First let me say I love FileMaker Go. I have been waiting for this for a long time. I can’t wait to start deploying on it but right now I need to get the word out about  what happens when FileMaker Go is sent to the background by an incoming phone call, or by the user tapping the home button.

This is really only a problem for large complex solutions doing lots of scripted data manipulations. Most simple solutions will just plain work.  But if you have a large solution, you really do need to understand where you could run into some problems.  Read on for what to do.

Here is the rub. when FileMaker is sent to the back ground any scripts that are running are simply terminated. Any uncommitted edits are simply lost. Read on for more info.First let me say that all of this is based on some testing I did while flying back to LA. I need to do more testing. But what I have found so far fits with my understanding of how the FileMaker engine works.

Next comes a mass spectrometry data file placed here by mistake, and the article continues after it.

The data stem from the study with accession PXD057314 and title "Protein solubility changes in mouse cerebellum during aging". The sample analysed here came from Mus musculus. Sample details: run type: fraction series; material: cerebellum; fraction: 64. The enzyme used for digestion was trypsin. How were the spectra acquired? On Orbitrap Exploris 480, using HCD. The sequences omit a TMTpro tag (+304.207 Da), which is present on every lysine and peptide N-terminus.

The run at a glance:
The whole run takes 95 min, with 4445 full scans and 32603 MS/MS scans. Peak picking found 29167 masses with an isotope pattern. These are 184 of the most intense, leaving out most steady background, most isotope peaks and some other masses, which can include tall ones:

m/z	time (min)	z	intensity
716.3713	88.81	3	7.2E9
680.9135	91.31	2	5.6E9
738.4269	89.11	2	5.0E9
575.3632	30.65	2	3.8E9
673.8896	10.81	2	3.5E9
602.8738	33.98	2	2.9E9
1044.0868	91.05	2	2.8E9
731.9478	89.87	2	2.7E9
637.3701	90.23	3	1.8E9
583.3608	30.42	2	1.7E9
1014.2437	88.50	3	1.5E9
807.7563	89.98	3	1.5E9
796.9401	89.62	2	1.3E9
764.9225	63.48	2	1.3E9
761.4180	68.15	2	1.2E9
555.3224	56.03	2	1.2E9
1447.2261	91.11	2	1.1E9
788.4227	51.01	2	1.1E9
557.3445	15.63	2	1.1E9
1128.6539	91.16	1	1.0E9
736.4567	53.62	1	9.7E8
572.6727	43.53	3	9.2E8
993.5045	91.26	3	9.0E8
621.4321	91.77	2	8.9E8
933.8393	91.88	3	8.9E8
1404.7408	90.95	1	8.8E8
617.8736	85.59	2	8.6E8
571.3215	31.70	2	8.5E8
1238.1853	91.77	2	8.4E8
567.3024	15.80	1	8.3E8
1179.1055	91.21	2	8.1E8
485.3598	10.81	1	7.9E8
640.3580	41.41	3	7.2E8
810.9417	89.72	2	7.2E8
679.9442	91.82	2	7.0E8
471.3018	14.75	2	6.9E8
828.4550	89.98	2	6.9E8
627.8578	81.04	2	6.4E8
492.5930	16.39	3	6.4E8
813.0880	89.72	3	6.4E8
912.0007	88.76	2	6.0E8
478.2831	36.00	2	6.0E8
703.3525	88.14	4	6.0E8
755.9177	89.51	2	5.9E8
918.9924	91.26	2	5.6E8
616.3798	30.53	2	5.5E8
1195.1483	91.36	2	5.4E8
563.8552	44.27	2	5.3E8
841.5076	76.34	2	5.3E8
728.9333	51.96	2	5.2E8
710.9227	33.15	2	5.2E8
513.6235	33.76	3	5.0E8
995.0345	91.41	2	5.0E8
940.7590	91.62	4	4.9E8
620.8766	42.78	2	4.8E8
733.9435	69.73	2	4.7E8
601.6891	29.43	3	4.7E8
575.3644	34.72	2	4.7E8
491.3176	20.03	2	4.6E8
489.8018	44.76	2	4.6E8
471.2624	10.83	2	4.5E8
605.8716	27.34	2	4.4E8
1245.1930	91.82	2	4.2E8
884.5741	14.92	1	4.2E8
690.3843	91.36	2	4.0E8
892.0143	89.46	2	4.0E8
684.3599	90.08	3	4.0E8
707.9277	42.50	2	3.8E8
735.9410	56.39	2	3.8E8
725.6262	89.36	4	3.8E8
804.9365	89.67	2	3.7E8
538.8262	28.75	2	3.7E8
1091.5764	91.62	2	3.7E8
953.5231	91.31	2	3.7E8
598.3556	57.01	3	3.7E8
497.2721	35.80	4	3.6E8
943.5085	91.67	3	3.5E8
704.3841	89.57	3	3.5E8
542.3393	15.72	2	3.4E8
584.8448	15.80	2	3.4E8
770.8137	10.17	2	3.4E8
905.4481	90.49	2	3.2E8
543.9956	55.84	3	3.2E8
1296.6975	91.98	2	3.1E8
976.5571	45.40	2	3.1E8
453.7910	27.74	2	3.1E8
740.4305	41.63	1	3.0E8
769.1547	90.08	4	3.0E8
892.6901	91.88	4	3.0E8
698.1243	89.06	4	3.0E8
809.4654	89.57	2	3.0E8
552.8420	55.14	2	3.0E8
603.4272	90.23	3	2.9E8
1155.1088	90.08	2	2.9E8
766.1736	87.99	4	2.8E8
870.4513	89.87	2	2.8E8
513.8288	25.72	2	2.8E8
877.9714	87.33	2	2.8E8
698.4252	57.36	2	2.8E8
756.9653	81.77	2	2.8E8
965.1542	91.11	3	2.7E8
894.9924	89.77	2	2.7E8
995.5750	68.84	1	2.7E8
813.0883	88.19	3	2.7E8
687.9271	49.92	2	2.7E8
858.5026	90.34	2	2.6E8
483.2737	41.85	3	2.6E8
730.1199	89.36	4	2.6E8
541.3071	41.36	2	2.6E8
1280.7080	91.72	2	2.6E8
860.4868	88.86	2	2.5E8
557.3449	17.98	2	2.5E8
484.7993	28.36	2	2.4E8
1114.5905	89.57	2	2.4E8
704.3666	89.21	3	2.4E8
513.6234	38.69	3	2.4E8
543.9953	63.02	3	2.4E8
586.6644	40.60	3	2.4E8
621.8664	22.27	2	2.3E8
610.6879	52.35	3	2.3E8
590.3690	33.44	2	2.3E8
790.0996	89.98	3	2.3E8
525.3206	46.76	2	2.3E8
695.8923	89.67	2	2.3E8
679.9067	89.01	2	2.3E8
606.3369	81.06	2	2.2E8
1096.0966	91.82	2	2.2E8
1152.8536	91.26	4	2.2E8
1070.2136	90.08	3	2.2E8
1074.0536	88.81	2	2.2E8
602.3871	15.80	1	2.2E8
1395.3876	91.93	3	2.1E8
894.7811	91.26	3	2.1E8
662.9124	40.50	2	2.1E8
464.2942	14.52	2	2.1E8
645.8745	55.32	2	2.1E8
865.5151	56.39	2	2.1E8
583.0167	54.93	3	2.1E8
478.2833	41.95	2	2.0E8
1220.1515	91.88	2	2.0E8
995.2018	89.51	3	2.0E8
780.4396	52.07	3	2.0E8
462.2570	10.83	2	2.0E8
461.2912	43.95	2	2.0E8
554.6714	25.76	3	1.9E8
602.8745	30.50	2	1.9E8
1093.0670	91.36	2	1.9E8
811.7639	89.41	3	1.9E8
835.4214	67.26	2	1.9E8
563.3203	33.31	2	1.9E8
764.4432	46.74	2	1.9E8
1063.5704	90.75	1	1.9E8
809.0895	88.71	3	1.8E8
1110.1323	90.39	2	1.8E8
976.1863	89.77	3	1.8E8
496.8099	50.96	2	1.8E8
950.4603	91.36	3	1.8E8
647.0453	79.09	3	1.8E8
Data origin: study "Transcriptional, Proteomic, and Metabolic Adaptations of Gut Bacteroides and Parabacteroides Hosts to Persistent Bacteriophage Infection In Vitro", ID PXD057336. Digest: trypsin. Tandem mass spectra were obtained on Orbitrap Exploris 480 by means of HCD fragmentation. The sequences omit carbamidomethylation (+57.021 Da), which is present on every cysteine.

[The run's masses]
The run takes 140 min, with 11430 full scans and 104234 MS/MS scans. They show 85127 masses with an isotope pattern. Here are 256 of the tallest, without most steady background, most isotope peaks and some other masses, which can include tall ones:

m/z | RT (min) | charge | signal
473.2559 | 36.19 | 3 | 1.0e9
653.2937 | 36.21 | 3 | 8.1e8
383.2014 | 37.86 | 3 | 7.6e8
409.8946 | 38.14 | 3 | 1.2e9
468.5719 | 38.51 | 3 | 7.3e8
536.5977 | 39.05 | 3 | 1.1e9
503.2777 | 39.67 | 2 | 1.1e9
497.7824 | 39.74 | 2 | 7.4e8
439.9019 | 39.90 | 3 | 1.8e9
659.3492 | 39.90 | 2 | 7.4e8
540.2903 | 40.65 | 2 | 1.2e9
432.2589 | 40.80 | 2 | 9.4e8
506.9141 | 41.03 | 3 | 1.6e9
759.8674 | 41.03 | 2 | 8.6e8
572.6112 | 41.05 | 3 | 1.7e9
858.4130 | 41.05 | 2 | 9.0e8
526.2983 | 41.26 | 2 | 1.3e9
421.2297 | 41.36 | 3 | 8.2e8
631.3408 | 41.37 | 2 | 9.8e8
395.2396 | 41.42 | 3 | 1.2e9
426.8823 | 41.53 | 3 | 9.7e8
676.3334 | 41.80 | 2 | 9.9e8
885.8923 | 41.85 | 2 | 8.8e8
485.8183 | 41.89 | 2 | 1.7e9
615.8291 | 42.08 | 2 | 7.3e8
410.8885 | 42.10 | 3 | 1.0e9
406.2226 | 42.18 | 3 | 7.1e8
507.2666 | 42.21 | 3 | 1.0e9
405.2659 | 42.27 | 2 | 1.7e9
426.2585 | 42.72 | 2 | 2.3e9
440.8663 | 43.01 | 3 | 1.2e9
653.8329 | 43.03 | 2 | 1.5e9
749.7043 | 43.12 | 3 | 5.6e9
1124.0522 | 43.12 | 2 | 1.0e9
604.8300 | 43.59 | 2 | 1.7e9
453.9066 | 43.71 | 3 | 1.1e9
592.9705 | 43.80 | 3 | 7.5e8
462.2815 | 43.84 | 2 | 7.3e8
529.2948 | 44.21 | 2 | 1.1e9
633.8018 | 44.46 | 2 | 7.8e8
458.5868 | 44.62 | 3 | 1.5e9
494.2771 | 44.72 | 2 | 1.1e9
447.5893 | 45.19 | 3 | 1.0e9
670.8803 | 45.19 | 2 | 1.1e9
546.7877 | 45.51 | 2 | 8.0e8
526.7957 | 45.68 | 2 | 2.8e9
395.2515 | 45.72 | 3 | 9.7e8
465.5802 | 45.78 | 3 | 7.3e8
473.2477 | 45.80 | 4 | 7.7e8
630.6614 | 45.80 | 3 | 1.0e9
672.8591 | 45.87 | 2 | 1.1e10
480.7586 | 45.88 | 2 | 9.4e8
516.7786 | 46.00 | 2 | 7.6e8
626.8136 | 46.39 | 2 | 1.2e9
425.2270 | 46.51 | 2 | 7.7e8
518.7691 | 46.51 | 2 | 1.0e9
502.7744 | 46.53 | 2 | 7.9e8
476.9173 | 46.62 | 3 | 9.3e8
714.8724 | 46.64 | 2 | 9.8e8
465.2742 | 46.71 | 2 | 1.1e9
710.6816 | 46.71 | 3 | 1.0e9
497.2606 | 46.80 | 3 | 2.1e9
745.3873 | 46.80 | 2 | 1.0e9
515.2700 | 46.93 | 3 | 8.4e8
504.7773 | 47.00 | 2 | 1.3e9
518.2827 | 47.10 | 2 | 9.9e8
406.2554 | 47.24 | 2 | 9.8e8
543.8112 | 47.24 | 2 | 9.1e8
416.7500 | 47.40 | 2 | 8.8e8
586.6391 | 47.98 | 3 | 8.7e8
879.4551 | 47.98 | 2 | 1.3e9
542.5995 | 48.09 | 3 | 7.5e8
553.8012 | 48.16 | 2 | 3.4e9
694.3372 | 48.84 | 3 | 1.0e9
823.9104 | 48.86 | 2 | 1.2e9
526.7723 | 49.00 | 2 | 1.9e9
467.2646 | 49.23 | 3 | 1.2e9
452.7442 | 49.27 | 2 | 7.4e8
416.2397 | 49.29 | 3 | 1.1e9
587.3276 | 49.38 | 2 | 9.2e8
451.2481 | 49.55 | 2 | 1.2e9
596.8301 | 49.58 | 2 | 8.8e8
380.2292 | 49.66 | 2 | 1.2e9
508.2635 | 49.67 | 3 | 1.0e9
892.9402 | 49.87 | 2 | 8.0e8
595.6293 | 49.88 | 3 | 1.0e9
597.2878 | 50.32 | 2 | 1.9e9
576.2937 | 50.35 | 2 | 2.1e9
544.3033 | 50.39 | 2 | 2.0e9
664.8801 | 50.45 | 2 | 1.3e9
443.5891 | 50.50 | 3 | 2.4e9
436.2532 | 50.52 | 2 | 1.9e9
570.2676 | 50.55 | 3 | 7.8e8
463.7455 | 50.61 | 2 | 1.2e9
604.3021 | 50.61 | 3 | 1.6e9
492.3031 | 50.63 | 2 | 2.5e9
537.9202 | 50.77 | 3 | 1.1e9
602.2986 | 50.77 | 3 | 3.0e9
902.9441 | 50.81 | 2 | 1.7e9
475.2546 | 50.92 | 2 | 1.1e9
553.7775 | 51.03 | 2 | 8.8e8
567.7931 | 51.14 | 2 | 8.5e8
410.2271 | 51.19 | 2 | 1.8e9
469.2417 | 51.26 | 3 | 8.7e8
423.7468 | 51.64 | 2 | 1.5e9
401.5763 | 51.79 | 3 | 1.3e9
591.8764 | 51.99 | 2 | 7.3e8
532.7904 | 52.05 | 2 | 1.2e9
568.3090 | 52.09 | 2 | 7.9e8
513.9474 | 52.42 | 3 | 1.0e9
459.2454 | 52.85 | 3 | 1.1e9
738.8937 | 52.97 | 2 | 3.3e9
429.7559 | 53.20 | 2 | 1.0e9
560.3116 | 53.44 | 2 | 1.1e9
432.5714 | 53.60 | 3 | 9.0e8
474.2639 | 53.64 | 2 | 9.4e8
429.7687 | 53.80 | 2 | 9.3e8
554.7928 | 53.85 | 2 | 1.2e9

The following results apply to both FileMaker files that are stored on the iPhone/iPad, or ones that are accesed on the server. When FM Go is moved to the background either by the phone ringing or touching the Home Button, scripts that are running maybe terminated.

I say maybe because I am not sure if the scripts will have some period of time to complete, or if they are immediately killed. But either way scripts can definitely be terminated. When this happens any uncommitted edits that the script has made is lost. It is as though it never happened. The script just dies. Also important to note is that On Close Scripts do not run. The file is not actually closed.